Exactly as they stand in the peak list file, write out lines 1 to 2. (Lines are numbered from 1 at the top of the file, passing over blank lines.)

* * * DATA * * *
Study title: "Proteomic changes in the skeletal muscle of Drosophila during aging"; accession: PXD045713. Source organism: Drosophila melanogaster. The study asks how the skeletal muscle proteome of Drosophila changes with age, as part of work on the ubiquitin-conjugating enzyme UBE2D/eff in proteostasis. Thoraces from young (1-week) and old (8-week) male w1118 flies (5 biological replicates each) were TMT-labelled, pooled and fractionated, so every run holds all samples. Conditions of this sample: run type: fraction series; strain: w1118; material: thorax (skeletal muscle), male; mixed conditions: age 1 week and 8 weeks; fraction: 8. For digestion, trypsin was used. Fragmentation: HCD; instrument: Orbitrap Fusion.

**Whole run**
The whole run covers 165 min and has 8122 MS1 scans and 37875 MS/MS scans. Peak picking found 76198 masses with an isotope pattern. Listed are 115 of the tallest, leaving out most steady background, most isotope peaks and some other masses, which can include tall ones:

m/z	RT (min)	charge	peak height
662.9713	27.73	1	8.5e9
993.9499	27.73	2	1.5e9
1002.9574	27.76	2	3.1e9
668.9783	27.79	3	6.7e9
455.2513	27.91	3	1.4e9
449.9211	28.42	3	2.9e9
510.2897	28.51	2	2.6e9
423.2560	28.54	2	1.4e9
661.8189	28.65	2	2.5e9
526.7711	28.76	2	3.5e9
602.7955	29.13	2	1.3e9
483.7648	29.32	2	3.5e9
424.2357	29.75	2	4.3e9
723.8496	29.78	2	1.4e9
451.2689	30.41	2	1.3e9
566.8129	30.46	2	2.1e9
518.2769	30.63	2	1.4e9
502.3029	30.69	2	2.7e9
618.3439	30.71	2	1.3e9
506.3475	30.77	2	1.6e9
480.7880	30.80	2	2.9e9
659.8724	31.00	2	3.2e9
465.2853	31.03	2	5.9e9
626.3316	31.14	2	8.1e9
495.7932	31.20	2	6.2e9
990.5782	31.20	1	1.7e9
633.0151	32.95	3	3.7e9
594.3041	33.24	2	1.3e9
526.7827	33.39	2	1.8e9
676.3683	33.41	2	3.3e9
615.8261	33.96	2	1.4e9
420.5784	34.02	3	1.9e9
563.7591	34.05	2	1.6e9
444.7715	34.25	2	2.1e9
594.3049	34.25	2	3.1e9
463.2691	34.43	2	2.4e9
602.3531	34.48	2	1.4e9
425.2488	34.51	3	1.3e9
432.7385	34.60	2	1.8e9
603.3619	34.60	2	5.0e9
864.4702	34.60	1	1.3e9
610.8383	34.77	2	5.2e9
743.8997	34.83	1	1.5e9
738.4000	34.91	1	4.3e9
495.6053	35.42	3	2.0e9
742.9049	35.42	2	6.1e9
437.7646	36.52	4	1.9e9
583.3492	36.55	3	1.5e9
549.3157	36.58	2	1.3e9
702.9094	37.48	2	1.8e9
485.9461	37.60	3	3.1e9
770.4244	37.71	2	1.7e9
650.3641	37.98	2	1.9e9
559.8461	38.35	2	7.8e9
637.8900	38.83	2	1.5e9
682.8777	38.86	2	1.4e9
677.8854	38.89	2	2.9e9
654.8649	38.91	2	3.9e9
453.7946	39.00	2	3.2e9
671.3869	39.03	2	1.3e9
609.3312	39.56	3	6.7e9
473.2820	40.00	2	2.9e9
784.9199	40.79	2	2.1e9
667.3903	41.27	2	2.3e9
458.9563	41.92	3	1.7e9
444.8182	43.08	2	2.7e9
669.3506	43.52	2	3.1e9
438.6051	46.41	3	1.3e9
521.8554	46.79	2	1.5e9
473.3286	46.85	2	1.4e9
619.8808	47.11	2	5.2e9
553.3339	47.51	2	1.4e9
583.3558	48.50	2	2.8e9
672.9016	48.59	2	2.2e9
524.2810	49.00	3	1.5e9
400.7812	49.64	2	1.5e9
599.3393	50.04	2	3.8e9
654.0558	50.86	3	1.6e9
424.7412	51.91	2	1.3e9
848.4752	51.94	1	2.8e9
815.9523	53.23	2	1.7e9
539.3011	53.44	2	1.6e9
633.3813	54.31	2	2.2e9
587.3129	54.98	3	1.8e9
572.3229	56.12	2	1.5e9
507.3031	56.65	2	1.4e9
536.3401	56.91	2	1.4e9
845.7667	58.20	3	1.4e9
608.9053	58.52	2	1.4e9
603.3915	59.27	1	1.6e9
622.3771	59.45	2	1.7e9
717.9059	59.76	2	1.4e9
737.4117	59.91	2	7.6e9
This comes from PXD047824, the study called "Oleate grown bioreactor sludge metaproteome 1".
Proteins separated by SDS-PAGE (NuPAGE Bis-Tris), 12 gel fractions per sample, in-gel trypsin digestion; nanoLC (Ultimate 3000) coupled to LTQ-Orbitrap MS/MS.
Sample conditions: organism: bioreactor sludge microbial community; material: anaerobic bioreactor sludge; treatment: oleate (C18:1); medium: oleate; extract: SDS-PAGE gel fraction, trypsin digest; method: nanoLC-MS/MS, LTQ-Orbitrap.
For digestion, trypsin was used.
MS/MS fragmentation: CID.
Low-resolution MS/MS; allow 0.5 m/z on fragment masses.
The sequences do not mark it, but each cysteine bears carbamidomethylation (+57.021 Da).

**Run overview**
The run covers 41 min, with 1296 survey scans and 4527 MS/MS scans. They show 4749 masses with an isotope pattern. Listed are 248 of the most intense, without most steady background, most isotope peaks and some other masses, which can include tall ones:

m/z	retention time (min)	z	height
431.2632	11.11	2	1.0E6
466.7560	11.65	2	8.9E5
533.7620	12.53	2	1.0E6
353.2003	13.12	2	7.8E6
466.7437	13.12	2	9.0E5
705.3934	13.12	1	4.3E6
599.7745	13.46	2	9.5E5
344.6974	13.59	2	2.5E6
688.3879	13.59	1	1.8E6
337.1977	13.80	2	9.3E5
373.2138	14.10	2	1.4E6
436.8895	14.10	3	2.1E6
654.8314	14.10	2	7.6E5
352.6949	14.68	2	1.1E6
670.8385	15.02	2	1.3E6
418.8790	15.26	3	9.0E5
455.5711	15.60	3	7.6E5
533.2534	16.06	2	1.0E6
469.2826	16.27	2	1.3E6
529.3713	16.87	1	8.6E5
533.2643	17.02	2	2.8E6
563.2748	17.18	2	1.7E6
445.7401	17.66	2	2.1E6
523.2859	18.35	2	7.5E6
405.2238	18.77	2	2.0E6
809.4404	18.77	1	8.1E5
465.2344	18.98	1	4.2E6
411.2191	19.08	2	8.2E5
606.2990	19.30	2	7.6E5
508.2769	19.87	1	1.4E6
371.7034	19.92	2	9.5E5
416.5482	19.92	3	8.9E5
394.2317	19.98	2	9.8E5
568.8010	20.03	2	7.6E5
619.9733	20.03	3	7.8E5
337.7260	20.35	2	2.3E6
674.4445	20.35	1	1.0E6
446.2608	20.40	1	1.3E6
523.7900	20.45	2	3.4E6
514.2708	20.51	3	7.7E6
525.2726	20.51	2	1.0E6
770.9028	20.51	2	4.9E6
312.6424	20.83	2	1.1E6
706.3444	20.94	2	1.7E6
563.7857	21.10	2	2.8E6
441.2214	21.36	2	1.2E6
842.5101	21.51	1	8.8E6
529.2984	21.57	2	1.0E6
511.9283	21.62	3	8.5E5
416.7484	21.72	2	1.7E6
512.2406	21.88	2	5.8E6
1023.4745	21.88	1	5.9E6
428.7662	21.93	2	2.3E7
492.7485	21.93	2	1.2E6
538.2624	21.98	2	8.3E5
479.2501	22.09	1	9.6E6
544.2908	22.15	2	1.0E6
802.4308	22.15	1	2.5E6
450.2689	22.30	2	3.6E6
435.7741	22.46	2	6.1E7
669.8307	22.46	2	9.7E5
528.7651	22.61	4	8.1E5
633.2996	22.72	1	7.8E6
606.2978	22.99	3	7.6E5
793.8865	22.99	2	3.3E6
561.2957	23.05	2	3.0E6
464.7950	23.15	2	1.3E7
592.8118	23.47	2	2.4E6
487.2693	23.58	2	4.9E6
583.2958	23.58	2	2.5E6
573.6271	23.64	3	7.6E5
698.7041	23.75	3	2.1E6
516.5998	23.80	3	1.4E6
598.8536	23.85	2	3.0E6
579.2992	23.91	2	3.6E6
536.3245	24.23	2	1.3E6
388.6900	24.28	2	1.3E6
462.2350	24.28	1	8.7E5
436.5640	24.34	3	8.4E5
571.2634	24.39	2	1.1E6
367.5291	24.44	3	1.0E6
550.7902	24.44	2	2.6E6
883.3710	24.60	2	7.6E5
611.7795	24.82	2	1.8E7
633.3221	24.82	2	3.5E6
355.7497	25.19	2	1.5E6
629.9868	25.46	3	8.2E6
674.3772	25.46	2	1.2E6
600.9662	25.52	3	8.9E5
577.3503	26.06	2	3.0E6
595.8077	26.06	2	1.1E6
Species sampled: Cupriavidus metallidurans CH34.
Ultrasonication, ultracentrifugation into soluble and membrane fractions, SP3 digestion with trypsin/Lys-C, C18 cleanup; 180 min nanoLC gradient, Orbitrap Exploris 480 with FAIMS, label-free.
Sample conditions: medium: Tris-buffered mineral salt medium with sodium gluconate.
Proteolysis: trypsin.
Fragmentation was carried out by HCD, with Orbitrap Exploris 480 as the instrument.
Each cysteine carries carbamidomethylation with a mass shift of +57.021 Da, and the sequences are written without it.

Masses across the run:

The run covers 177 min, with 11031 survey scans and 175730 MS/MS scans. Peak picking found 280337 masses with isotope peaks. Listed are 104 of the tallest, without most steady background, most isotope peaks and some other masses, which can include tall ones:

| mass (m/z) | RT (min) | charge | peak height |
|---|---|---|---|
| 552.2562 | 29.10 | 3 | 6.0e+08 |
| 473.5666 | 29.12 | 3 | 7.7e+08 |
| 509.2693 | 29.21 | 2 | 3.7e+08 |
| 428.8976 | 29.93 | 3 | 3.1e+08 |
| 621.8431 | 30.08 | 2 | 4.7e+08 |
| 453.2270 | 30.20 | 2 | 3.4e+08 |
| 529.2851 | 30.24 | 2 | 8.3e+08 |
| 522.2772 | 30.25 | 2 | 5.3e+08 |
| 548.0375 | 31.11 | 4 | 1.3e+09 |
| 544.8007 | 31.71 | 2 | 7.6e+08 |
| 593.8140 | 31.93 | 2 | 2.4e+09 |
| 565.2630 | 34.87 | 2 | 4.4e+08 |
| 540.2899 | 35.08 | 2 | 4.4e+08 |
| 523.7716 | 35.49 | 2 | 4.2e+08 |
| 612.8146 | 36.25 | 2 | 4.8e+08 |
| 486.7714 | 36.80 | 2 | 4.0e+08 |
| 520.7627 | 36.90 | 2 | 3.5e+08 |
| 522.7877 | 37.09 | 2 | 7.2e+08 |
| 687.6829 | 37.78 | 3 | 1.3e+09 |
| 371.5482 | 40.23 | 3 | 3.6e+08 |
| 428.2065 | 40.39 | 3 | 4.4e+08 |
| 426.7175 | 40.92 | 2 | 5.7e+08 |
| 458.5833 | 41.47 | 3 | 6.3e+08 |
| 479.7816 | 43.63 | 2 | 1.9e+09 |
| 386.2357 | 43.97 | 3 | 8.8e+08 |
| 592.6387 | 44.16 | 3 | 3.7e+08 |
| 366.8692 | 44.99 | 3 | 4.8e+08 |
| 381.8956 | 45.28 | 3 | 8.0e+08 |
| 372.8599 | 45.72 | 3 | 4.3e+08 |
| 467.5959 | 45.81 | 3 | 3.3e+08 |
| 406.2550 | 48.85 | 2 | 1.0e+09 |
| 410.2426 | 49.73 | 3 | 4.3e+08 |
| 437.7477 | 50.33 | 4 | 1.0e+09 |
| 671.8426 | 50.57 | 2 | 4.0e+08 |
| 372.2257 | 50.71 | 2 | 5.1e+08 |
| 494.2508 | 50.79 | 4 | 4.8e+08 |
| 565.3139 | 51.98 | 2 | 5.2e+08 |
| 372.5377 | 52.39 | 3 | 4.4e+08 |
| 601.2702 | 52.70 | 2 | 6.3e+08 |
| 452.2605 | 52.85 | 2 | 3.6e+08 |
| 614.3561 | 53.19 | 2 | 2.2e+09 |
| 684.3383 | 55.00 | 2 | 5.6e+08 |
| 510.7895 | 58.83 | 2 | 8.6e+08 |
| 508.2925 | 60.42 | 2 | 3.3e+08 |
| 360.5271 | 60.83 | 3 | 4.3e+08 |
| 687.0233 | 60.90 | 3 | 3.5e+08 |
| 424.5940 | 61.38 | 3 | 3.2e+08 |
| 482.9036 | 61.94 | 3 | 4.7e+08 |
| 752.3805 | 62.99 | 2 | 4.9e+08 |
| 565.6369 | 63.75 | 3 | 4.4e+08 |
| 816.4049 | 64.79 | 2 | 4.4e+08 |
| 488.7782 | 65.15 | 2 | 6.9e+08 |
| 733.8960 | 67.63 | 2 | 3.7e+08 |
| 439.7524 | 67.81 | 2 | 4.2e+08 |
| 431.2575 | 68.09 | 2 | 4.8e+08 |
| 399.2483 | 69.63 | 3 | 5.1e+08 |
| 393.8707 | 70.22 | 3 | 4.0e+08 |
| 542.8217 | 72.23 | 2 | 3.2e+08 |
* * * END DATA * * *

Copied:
Study title: "Proteomic changes in the skeletal muscle of Drosophila during aging"; accession: PXD045713. Source organism: Drosophila melanogaster. The study asks how the skeletal muscle proteome of Drosophila changes with age, as part of work on the ubiquitin-conjugating enzyme UBE2D/eff in proteostasis. Thoraces from young (1-week) and old (8-week) male w1118 flies (5 biological replicates each) were TMT-labelled, pooled and fractionated, so every run holds all samples. Conditions of this sample: run type: fraction series; strain: w1118; material: thorax (skeletal muscle), male; mixed conditions: age 1 week and 8 weeks; fraction: 8. For digestion, trypsin was used. Fragmentation: HCD; instrument: Orbitrap Fusion.

**Whole run**